Disable unnecessary services © 2009 Cisco Learning Institute. 9 .Disable unused ports and interfaces .Areas of Router Security • Physical Security .Secure administrative control . locked room .Install an uninterruptible power supply • Operating System Security .Use the latest stable version that meets network requirements .Keep a copy of the O/S and configuration file as a backup • Router Hardening .Place router in a secured.

. groups.Limit the accessible ports. © 2009 Cisco Learning Institute. or service.Protect locally stored sensitive data from viewing and copying.Securing Administrative Access • Restrict Device Accessibility . .Authenticate Access: Ensure access is only granted to authenticated users.Authorize Actions: Restrict the actions and views permitted by any particular user. group. 10 .Display legal notice for interactive sessions. • Log and Account for all Access . • Ensure the Confidentiality of Data . and services.Record anyone who accesses a device. • Present Legal Notification . restrict the permitted communicators and restrict the permitted methods of access.

11 . SSH HTTP or SNMP connections to the router from a computer © 2009 Cisco Learning Institute.Local Versus Remote Access Local Access R1 LAN 1 Internet Internet LAN 3 Console Port Administrator Remote Access LAN 2 R1 Firewall R2 Requires a direct connection to a console port using a computer running terminal emulation software Management LAN Administration Host Logging Host Uses Telnet.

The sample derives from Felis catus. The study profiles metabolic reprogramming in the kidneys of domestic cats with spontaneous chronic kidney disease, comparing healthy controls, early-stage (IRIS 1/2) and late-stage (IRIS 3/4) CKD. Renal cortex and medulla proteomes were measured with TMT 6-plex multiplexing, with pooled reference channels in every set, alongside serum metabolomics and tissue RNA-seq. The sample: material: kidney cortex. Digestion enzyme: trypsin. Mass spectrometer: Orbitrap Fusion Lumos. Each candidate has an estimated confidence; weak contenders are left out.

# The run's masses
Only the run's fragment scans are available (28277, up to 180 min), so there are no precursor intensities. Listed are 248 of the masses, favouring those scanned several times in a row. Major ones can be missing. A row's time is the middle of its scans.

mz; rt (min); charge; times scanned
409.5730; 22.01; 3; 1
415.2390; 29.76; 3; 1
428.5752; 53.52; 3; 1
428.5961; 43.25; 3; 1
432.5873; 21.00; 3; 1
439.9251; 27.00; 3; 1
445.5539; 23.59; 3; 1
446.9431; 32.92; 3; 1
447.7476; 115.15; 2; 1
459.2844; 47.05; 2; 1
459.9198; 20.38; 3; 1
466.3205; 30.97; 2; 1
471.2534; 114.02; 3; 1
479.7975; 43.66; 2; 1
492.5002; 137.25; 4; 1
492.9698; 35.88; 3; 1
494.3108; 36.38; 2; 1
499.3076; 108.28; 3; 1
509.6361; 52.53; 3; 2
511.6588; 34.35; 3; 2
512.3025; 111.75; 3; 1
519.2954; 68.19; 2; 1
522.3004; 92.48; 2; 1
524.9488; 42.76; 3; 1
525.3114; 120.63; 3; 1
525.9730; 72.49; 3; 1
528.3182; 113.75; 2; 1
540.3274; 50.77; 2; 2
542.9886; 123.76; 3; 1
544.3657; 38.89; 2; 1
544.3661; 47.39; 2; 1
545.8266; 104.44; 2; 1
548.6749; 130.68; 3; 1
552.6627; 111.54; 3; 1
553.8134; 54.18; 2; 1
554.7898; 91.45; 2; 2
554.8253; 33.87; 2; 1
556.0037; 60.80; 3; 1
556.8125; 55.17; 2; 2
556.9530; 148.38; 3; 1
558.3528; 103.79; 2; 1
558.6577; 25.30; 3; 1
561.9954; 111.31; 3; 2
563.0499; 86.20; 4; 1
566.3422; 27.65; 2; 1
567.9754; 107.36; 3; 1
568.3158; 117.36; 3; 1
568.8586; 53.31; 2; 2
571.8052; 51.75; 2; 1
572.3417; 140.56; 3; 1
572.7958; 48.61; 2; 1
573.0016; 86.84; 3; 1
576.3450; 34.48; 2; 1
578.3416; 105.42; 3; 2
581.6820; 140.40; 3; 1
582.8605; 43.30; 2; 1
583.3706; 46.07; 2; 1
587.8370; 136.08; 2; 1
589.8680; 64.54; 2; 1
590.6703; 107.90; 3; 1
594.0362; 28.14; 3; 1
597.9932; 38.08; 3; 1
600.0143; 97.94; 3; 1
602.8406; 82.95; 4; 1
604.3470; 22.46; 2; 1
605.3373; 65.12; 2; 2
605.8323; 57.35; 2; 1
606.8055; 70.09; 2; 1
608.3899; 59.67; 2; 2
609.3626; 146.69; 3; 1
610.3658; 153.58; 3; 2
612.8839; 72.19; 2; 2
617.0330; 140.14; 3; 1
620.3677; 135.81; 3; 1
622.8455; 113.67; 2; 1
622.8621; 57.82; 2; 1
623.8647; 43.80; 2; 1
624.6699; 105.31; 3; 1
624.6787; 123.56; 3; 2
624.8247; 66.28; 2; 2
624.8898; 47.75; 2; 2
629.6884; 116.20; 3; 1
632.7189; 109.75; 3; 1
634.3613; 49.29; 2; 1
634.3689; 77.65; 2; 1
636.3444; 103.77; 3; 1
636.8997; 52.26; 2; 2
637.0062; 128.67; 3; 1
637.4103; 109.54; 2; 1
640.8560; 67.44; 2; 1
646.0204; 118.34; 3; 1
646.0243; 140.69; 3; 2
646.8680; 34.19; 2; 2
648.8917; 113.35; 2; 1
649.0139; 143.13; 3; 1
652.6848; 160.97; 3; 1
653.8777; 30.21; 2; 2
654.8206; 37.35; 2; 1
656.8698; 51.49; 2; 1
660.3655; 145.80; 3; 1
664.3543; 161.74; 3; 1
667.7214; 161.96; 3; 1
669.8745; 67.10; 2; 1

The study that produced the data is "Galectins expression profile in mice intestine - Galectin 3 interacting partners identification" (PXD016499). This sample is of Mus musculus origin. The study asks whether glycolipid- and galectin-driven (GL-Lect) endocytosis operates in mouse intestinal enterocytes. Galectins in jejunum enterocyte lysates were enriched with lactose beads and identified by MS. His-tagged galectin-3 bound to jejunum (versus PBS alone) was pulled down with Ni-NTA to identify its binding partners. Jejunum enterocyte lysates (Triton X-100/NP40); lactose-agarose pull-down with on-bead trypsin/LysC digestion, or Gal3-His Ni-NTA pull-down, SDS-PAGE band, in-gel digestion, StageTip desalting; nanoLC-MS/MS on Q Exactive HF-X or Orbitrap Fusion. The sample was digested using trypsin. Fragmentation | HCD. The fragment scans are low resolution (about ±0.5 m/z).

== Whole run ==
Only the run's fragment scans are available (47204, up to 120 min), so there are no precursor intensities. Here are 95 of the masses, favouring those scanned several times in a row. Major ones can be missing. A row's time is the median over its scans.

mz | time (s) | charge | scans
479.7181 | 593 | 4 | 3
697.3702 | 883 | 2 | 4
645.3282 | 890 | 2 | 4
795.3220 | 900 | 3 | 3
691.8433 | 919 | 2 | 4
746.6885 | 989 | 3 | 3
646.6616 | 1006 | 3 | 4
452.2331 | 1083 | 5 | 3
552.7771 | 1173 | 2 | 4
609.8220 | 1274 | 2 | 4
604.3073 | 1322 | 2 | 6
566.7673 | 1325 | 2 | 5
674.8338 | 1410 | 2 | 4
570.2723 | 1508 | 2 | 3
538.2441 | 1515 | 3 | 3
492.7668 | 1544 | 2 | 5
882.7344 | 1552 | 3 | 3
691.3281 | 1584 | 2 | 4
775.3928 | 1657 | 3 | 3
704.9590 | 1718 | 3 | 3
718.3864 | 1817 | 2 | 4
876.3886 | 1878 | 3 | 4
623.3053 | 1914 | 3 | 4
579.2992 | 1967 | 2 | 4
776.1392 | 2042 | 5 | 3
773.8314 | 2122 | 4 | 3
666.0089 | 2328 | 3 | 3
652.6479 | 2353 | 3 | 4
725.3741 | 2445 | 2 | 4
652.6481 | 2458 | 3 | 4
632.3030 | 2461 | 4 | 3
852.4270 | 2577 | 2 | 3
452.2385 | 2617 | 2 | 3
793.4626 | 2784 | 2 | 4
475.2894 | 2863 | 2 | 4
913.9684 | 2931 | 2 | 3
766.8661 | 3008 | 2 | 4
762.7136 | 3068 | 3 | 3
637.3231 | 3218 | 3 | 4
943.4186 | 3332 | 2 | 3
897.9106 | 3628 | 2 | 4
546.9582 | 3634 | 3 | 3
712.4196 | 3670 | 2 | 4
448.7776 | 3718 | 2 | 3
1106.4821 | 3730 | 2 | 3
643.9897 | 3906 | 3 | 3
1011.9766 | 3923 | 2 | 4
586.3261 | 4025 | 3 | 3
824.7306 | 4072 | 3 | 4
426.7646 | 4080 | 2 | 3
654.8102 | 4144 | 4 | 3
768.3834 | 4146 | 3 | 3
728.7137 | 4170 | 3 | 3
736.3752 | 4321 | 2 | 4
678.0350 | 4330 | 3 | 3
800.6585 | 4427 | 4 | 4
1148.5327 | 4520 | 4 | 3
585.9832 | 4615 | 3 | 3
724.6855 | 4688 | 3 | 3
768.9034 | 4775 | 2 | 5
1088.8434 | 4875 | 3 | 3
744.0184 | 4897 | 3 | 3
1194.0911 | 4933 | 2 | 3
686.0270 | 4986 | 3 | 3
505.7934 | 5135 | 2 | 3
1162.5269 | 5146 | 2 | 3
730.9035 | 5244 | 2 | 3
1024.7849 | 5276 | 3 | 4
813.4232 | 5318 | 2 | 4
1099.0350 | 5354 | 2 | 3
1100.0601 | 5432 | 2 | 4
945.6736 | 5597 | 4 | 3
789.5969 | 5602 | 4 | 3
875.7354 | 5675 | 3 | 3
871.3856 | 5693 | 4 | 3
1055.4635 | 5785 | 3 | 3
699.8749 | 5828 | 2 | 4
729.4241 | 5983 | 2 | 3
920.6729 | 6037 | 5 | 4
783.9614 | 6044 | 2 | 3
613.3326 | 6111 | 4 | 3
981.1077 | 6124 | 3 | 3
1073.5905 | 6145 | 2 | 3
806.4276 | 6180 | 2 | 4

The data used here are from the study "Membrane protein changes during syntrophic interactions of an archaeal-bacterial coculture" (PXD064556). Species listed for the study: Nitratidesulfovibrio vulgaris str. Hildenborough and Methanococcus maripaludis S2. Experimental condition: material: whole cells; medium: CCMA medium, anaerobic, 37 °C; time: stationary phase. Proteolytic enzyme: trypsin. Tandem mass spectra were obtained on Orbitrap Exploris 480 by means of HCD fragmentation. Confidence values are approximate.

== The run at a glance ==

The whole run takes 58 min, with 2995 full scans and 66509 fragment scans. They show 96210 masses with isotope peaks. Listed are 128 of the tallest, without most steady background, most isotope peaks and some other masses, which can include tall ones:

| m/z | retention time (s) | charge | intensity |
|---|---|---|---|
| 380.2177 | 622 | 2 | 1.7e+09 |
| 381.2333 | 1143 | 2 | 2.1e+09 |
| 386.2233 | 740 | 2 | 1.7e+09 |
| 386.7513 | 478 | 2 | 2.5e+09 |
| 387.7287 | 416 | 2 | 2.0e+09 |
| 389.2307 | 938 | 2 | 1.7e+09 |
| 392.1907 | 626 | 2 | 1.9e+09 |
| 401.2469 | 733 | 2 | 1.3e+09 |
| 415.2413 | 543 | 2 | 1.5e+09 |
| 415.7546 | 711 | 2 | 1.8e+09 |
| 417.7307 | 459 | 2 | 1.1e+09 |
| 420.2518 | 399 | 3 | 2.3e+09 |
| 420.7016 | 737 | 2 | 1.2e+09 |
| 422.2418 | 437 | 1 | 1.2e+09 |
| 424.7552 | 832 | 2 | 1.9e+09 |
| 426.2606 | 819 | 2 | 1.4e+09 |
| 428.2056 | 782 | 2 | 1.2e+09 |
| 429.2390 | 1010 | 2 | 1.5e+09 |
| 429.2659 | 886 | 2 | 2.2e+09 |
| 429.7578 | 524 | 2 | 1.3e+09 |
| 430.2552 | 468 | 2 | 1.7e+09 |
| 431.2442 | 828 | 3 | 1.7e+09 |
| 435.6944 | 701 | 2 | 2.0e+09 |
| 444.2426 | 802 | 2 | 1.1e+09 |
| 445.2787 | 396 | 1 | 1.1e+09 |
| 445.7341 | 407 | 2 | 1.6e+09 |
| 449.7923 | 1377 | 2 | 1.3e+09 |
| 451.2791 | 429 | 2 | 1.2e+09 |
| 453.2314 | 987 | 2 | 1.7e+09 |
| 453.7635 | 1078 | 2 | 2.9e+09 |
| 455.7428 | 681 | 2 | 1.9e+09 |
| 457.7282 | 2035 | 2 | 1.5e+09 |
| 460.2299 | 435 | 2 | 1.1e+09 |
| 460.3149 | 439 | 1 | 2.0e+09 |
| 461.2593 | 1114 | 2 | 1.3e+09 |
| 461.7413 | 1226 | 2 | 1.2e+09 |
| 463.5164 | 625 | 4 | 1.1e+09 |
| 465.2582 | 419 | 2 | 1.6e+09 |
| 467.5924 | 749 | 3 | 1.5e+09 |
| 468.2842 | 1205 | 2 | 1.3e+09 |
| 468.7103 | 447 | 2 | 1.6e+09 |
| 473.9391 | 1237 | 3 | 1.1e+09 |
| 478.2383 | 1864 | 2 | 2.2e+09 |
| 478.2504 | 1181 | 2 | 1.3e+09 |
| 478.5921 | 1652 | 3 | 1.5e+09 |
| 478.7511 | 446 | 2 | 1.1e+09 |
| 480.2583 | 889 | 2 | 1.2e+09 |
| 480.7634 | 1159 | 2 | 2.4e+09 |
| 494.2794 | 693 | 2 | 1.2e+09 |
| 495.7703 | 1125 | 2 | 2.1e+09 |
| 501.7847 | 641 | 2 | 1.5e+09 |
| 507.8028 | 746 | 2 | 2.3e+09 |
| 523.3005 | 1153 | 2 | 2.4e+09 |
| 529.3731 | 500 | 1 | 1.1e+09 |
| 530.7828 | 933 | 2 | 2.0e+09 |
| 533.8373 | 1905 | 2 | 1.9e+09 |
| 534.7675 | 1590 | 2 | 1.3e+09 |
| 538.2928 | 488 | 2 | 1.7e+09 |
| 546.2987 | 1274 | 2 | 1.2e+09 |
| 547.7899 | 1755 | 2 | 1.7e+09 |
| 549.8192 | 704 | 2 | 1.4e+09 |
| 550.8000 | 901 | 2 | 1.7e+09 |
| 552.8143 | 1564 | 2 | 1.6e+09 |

12 .Secure Administrative Access • Passwords • Access Port Passwords • Password Security • Creating Users © 2009 Cisco Learning Institute.

symbols and spaces Avoid any password based on repetition. numbers. dictionary words. relative or pet names. or biographical information Deliberately misspell a password (Security = 5ecur1ty) Change passwords often Do not write passwords down and leave them in obvious places © 2009 Cisco Learning Institute. 13 . usernames. letter or number sequences.Passwords An acceptable password length is 10 or more characters Complex passwords include a mix of upper and lowercase letters.

Access Port Passwords R1(config)# enable secret cisco Command to restrict access to privileged EXEC mode Commands to establish a login password for dial-up modem connections R1(config)# line aux 0 R1(config-line)# password cisco R1(config-line)# login Commands to establish a login password on incoming Telnet sessions R1(config)# line vty 0 4 R1(config-line)# password cisco R1(config-line)# login R1 R1(config)# line con 0 R1(config-line)# password cisco R1(config-line)# login Commands to establish a login password on the console line © 2009 Cisco Learning Institute. 14 .

15 .All passwords in the configuration file should be encrypted R1(config)# service password-encryption R1(config)# exit R1# show running-config line con 0 exec-timeout 3 30 password 7 094F471A1A0A login line aux 0 exec-timeout 3 30 password 7 094F471A1A0A login © 2009 Cisco Learning Institute.Unattended connections should be disabled .Minimum password lengths should be enforced .Password Security To increase the security of passwords. use additional configuration parameters: .